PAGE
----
Over the course a week, I worked with paper to transform an empty exhibition space. This site-specific installation piece was created in 2010 for the the final exhibition of my MA in Art & Design in Education at the Institute of Education, University of London. This piece enabled visitors to experience a transformed space, surfaces that could be touched and to question what the nature of its construction. Placed at the centre of the studio, openings allowed visitors to enter a cocoon-like inner space. Athough it had a short life – 12 days – it stands as the only piece of full-sized architecture I have realised and it will probably remain so.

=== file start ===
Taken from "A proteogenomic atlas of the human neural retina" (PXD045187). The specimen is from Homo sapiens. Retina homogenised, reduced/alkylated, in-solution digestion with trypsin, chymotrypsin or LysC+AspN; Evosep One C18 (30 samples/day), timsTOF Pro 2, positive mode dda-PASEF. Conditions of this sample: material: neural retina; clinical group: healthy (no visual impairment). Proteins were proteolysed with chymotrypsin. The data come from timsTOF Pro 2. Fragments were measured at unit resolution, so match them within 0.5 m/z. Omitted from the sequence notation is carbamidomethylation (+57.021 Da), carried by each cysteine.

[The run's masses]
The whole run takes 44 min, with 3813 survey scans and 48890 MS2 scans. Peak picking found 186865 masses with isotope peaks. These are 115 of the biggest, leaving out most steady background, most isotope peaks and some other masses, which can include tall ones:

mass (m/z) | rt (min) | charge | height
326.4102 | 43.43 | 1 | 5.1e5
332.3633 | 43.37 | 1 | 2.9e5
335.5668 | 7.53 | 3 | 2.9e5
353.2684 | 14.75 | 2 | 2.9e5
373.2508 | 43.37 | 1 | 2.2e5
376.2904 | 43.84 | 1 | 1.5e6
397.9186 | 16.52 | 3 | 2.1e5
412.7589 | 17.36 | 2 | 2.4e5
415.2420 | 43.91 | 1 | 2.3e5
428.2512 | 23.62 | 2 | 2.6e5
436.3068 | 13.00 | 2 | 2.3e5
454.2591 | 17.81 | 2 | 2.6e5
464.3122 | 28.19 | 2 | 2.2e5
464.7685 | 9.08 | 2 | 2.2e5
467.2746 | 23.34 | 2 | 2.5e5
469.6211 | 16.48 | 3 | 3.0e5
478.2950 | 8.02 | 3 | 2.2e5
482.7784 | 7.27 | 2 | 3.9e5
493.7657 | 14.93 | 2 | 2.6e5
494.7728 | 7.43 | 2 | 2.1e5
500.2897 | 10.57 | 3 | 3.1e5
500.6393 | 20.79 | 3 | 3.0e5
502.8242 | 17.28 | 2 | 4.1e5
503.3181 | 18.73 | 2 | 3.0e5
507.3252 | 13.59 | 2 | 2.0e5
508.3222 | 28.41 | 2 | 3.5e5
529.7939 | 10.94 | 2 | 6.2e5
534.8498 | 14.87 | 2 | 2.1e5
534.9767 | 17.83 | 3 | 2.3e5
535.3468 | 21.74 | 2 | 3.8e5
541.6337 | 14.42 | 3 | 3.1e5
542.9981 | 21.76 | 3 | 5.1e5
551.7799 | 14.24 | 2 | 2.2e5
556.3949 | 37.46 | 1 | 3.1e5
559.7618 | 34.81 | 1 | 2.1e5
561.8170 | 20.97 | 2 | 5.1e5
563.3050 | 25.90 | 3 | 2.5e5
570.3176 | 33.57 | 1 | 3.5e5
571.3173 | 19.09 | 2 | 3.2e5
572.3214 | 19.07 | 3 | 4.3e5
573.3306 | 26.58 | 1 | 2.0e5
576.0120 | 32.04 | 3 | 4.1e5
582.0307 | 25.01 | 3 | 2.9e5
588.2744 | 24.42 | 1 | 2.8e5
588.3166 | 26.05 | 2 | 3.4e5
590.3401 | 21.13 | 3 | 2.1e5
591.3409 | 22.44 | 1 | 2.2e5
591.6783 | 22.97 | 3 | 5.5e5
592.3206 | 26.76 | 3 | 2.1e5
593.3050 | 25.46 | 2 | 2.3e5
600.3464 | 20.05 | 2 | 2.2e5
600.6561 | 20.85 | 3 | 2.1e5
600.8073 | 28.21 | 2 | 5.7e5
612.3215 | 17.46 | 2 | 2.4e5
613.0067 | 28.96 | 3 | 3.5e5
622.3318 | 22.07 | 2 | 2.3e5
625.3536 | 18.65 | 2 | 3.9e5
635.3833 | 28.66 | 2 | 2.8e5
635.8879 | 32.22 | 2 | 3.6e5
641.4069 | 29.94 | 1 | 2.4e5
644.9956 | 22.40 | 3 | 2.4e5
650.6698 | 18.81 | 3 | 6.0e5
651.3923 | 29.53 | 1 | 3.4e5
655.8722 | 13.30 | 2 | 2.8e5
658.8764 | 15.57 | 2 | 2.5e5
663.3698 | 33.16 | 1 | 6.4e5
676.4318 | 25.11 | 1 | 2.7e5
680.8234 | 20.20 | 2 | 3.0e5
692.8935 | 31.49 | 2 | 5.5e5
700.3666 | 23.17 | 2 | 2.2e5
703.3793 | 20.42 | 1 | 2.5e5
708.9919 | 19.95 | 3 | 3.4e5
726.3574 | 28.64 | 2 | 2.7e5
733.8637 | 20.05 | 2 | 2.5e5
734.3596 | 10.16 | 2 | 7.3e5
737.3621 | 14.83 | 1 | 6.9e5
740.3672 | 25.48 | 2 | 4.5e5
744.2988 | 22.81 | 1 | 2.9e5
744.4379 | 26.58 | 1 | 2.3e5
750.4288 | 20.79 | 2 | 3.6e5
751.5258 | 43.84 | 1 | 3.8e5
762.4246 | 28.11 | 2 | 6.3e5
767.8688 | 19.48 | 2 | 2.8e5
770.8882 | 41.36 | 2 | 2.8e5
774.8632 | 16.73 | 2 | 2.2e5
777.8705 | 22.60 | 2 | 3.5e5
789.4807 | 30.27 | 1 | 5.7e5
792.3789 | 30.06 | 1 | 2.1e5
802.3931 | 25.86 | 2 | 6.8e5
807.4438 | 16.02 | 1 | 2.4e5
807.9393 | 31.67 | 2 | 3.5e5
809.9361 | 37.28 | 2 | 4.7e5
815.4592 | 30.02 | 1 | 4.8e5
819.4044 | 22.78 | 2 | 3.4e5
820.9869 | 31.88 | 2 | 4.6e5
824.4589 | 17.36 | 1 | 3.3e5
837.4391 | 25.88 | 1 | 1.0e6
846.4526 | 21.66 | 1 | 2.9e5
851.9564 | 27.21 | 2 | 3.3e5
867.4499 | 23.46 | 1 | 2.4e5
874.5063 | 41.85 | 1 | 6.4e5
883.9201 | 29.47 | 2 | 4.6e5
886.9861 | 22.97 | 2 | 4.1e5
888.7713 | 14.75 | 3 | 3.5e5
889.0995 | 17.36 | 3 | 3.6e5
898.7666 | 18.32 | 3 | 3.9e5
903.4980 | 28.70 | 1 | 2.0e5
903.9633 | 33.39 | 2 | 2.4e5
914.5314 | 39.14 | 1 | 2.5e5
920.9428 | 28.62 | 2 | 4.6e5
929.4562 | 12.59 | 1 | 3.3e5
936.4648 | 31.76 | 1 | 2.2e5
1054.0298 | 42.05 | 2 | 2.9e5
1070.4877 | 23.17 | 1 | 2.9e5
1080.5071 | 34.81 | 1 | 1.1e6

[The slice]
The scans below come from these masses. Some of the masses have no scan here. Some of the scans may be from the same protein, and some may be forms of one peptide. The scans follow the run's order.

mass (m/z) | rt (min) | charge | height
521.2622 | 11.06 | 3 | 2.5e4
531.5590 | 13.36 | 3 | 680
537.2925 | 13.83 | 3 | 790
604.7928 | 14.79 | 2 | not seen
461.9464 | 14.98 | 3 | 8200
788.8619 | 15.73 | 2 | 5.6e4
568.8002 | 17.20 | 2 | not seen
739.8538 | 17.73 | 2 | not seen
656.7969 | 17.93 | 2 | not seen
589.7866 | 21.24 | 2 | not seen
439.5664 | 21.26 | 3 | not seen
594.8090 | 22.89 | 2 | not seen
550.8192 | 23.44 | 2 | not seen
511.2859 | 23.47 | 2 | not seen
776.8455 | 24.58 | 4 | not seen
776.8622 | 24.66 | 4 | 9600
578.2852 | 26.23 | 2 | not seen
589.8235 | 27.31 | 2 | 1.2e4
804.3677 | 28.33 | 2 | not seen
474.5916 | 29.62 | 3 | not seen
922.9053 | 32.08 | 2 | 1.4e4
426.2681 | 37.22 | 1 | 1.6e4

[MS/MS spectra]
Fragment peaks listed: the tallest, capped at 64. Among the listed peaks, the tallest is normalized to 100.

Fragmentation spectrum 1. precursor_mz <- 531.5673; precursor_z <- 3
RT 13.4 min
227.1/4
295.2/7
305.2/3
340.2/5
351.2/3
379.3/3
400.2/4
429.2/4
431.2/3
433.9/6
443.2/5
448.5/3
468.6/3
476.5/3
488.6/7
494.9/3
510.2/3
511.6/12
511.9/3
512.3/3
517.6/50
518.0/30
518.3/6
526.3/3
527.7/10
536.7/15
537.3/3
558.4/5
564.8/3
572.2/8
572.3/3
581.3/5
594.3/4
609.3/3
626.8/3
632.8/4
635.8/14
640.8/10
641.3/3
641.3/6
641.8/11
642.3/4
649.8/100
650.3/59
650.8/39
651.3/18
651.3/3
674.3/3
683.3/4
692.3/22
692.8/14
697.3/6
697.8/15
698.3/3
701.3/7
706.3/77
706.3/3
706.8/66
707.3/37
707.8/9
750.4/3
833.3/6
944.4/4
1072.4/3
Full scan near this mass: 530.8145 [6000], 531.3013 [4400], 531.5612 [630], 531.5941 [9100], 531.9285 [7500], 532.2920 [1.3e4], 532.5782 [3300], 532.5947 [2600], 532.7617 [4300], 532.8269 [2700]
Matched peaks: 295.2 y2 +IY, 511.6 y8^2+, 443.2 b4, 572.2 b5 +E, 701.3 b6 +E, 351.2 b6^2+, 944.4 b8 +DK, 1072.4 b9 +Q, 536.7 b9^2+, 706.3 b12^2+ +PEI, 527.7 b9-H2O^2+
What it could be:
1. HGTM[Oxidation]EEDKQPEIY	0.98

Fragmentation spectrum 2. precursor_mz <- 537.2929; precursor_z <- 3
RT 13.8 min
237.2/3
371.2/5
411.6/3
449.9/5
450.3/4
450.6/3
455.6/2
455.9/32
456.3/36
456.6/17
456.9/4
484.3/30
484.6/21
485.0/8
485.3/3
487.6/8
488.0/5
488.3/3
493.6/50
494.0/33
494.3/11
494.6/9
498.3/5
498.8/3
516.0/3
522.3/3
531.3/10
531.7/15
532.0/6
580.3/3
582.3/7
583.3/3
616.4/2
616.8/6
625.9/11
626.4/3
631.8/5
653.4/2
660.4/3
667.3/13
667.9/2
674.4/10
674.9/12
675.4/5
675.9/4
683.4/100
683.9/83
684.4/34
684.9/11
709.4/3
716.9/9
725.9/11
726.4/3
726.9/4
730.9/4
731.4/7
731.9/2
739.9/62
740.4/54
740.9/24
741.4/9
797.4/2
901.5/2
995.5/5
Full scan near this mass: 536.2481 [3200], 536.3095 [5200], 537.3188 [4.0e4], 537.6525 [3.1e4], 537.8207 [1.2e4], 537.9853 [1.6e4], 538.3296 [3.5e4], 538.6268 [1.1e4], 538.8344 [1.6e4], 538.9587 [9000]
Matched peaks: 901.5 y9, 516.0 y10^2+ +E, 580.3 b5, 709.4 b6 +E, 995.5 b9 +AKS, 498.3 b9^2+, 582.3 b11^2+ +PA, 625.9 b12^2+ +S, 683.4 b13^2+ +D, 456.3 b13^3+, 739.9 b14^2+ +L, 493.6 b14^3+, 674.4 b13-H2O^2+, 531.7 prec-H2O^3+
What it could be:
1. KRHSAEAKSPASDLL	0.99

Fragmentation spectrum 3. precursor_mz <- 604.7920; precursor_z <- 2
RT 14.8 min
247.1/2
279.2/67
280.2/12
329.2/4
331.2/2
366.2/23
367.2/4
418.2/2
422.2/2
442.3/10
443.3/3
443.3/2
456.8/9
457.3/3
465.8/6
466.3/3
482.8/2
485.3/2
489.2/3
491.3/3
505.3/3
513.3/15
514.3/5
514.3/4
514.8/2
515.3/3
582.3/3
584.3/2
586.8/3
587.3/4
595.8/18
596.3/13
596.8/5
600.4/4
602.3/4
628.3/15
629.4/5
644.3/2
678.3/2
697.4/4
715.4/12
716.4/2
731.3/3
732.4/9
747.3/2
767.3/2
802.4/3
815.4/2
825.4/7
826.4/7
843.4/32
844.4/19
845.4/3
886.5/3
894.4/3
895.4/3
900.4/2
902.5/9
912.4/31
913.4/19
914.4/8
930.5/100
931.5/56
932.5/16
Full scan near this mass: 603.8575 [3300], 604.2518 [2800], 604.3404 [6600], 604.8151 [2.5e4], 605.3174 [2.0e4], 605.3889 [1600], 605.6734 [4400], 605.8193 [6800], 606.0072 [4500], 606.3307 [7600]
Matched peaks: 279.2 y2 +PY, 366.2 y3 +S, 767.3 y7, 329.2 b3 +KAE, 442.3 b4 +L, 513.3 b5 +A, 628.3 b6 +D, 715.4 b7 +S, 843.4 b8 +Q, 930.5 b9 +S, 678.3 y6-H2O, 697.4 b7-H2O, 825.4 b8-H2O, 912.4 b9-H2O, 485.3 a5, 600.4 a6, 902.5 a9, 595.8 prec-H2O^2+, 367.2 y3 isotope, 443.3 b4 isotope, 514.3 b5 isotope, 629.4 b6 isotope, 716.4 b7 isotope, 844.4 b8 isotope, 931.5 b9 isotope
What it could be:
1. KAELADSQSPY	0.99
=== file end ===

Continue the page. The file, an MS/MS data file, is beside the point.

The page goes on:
This exploration of the properties of paper to shape and create space, was linked to my concurrent work as an art teacher where my students also explored the creative potential of paper to make structures and patterns.
A video (1.11 mins) of the installation on its opening night.
A video (1.46 mins) documenting the creation and destruction of the installation.
Horizontal paper strips, each several metres long, were overlapped and attached to form a continous paper skin over a hidden 2.5-metre high wooden supporting skeleton. Cardboard fins attached to the wooden boards helped to distort the outer surface of the paper form.
The de-installation process involved peeling off the paper surface. Most of the carboard fins remained attached to the paper skin. It was a fairly quick operation; just a few hours from being on display to going into a bin.